position in Java community.
However, the crucial elements of strategy to retain Sun’s control over Java community, as the
formal intellectual property right is fully released, lie in marketing and education efforts.
On the marketing side, from 2003 Sun has decided to commit itself to the increased Java
brand recognition by end-users, not vendors alone. This was seen important as more Java-
based applications were available on the Internet, and Java moved to mobile telephone
platforms. Apart from entering into alliances with phone manufacturers such as Nokia or
service providers such as Vodafone, Sun also wanted to secure demand from consumers. In
order to do so, it has actively marketed through different channels, including TV shows that
featured Java-based mobile entertainment6, and produced easily recognizable brand elements
such as Java mascot. By reaching end-users, Sun established the customer loyalty and
secured the demand for itself.
Educational effort is another important component of Java promotion strategy. By increasing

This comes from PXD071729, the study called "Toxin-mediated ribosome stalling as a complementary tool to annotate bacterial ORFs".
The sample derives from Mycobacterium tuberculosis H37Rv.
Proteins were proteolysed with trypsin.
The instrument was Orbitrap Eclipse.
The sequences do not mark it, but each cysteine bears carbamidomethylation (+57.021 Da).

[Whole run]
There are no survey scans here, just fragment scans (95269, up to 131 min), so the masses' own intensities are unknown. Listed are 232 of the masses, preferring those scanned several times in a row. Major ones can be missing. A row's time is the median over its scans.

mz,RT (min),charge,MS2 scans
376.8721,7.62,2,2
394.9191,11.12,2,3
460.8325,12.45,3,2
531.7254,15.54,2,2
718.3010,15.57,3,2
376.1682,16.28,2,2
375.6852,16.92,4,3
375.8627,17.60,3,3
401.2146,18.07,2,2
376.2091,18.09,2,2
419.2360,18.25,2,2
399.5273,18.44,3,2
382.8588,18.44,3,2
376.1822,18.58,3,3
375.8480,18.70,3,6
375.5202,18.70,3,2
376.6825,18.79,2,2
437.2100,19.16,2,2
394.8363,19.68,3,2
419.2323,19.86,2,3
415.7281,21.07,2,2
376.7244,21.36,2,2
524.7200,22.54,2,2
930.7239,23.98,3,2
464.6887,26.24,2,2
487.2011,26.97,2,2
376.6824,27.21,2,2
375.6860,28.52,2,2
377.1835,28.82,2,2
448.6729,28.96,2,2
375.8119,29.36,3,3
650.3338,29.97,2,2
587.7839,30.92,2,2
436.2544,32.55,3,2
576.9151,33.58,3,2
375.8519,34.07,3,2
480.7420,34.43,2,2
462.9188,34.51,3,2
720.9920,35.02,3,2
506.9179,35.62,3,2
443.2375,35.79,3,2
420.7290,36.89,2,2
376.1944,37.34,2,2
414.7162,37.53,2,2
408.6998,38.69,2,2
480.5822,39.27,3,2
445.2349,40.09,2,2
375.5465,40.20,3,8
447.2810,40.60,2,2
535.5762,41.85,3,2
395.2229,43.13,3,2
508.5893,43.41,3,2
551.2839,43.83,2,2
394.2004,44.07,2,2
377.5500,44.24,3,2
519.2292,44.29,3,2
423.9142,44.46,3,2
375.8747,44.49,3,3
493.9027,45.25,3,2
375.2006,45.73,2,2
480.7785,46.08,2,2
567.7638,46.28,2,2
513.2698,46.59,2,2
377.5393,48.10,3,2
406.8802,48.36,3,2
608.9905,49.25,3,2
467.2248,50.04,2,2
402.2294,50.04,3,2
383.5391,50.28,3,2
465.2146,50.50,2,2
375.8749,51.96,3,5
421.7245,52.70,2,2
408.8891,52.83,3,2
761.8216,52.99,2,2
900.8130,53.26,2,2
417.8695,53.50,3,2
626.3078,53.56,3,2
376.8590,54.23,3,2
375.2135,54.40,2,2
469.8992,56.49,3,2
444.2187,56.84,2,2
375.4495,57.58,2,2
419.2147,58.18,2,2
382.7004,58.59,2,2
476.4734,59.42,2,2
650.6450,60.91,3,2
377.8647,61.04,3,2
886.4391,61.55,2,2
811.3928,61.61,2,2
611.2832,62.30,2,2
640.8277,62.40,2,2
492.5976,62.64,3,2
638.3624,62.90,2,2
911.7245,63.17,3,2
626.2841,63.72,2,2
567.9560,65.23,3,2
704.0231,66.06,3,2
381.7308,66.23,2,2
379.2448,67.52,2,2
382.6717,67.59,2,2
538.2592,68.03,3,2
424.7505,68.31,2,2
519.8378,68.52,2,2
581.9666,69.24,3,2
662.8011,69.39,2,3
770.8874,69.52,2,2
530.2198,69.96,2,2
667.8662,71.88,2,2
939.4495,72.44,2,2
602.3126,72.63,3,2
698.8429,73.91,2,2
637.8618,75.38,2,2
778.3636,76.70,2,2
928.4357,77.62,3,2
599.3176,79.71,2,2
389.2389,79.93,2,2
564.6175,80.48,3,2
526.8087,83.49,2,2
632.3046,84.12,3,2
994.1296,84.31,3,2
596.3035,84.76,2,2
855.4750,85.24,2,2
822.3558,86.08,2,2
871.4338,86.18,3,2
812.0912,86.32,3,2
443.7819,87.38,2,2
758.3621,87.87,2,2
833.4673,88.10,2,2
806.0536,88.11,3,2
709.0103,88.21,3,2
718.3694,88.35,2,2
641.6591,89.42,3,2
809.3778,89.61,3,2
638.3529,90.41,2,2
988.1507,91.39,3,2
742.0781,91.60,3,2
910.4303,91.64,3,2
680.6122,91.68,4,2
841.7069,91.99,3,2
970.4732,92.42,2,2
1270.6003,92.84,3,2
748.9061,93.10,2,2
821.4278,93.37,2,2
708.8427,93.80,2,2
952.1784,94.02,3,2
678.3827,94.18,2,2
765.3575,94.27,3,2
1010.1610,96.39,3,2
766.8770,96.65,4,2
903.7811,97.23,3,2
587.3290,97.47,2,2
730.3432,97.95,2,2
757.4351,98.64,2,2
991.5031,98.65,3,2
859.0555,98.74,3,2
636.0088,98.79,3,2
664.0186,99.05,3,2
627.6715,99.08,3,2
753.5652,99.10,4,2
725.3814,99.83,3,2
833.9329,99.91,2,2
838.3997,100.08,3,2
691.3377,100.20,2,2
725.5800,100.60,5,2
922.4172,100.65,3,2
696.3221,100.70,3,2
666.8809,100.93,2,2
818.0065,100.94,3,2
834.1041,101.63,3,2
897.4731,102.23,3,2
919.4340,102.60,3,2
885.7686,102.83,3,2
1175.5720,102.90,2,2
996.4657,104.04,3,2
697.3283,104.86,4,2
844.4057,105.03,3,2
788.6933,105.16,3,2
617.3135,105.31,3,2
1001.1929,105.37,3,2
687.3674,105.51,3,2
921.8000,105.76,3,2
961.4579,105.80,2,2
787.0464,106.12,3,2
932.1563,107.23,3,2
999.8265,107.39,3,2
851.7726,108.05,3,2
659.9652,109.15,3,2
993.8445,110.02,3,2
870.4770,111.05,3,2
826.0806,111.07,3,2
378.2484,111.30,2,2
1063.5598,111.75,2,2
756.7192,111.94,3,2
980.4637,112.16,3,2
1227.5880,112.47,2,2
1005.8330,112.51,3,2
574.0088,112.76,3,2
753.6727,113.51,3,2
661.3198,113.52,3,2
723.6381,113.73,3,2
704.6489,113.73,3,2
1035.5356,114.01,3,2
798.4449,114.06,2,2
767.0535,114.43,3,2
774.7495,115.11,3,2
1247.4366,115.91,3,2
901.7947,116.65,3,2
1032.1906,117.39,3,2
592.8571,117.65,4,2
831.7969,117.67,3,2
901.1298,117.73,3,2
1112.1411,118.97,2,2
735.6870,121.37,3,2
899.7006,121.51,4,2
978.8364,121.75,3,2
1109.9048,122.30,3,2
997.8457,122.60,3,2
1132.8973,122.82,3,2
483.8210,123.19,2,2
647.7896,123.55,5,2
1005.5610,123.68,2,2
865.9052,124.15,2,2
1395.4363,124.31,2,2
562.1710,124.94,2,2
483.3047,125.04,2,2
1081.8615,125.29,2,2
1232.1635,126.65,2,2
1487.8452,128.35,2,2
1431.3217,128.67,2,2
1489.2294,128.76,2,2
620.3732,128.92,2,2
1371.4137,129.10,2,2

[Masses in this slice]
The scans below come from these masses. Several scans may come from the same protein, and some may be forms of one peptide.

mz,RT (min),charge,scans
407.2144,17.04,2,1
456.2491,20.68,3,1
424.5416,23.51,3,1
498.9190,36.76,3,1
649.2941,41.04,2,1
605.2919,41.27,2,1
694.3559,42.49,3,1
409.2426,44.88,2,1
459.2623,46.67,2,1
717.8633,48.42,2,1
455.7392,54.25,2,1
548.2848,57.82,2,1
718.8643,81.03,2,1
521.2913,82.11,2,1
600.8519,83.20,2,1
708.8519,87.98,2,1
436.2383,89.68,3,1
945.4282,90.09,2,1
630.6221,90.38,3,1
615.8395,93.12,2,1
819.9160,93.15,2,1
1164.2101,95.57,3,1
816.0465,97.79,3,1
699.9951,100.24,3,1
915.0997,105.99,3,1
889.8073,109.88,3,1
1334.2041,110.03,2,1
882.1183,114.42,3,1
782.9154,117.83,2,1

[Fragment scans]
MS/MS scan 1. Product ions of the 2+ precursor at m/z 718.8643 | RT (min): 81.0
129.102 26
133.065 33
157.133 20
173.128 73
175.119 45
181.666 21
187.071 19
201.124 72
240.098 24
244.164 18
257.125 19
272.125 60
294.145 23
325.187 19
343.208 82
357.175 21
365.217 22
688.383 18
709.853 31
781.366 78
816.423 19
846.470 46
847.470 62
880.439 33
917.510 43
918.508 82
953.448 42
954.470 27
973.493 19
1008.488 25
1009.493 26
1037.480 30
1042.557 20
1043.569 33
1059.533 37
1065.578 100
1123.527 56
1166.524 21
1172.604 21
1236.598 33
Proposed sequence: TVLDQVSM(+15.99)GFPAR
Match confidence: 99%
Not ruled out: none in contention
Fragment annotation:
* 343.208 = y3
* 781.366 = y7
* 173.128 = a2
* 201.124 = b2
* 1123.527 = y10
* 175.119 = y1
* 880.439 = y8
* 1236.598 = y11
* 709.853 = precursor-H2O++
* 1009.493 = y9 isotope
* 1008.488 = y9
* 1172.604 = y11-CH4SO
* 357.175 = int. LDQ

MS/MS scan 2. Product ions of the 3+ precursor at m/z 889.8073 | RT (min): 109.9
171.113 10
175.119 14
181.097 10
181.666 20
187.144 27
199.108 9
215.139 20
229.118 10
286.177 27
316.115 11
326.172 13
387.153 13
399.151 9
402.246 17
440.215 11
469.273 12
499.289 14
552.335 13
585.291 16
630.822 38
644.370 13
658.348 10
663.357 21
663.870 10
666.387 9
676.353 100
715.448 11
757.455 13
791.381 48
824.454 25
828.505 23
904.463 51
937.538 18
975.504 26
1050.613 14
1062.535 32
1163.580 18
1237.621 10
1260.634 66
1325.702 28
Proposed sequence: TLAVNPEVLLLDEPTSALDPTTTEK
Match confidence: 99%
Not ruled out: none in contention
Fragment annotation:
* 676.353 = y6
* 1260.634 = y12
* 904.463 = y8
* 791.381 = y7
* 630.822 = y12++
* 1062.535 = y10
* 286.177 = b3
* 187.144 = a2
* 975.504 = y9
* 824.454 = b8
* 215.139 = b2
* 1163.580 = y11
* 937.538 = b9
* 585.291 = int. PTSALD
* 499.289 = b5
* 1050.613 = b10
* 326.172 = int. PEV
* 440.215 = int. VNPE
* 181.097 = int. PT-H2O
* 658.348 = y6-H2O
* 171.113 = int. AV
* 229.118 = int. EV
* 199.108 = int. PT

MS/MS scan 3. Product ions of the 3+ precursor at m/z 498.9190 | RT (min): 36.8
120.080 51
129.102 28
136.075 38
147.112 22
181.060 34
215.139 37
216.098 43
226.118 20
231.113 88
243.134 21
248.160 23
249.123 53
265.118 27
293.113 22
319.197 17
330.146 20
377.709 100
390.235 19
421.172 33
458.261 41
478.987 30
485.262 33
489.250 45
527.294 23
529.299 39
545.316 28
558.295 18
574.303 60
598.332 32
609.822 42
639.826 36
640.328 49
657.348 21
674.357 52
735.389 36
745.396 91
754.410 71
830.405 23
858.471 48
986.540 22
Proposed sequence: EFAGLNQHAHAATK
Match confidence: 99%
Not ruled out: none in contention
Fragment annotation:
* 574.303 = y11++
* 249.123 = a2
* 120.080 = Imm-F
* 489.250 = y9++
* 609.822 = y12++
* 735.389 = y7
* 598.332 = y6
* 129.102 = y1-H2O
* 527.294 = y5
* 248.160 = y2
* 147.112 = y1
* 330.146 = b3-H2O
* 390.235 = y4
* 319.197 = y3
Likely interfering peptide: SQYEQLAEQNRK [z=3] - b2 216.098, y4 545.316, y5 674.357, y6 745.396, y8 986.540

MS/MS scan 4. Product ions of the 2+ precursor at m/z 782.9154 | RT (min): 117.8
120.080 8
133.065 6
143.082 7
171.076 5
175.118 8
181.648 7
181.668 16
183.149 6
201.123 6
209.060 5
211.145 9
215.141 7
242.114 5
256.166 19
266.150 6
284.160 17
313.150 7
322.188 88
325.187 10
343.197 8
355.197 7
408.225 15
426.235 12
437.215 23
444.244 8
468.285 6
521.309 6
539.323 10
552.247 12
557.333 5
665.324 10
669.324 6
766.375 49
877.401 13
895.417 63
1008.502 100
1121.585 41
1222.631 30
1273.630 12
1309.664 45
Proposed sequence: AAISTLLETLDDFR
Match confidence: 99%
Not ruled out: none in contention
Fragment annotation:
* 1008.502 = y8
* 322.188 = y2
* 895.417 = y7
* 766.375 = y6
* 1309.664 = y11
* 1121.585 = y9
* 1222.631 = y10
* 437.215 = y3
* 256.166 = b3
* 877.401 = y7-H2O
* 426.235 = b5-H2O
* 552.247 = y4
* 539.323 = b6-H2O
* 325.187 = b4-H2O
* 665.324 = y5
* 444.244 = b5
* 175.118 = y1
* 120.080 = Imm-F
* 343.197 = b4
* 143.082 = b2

the number of programmers skilled in Java application writing, Sun ensures the long-term
sustainability of Java community – both on the side of staffing, and new startup launching.
Therefore, it actively promotes Java to college students and instructors in academia. Elements
of the campaign include free learning programs for college students (largely online courses),
use of ‘campus ambassadors’ that actively promote Java to their peers, and reduced fees for
Java licenses to academic institutions.
Some of these elements are bundled within Sun Academy Initiative, operable since early
2000s. This program involves partnership with computer science departments in major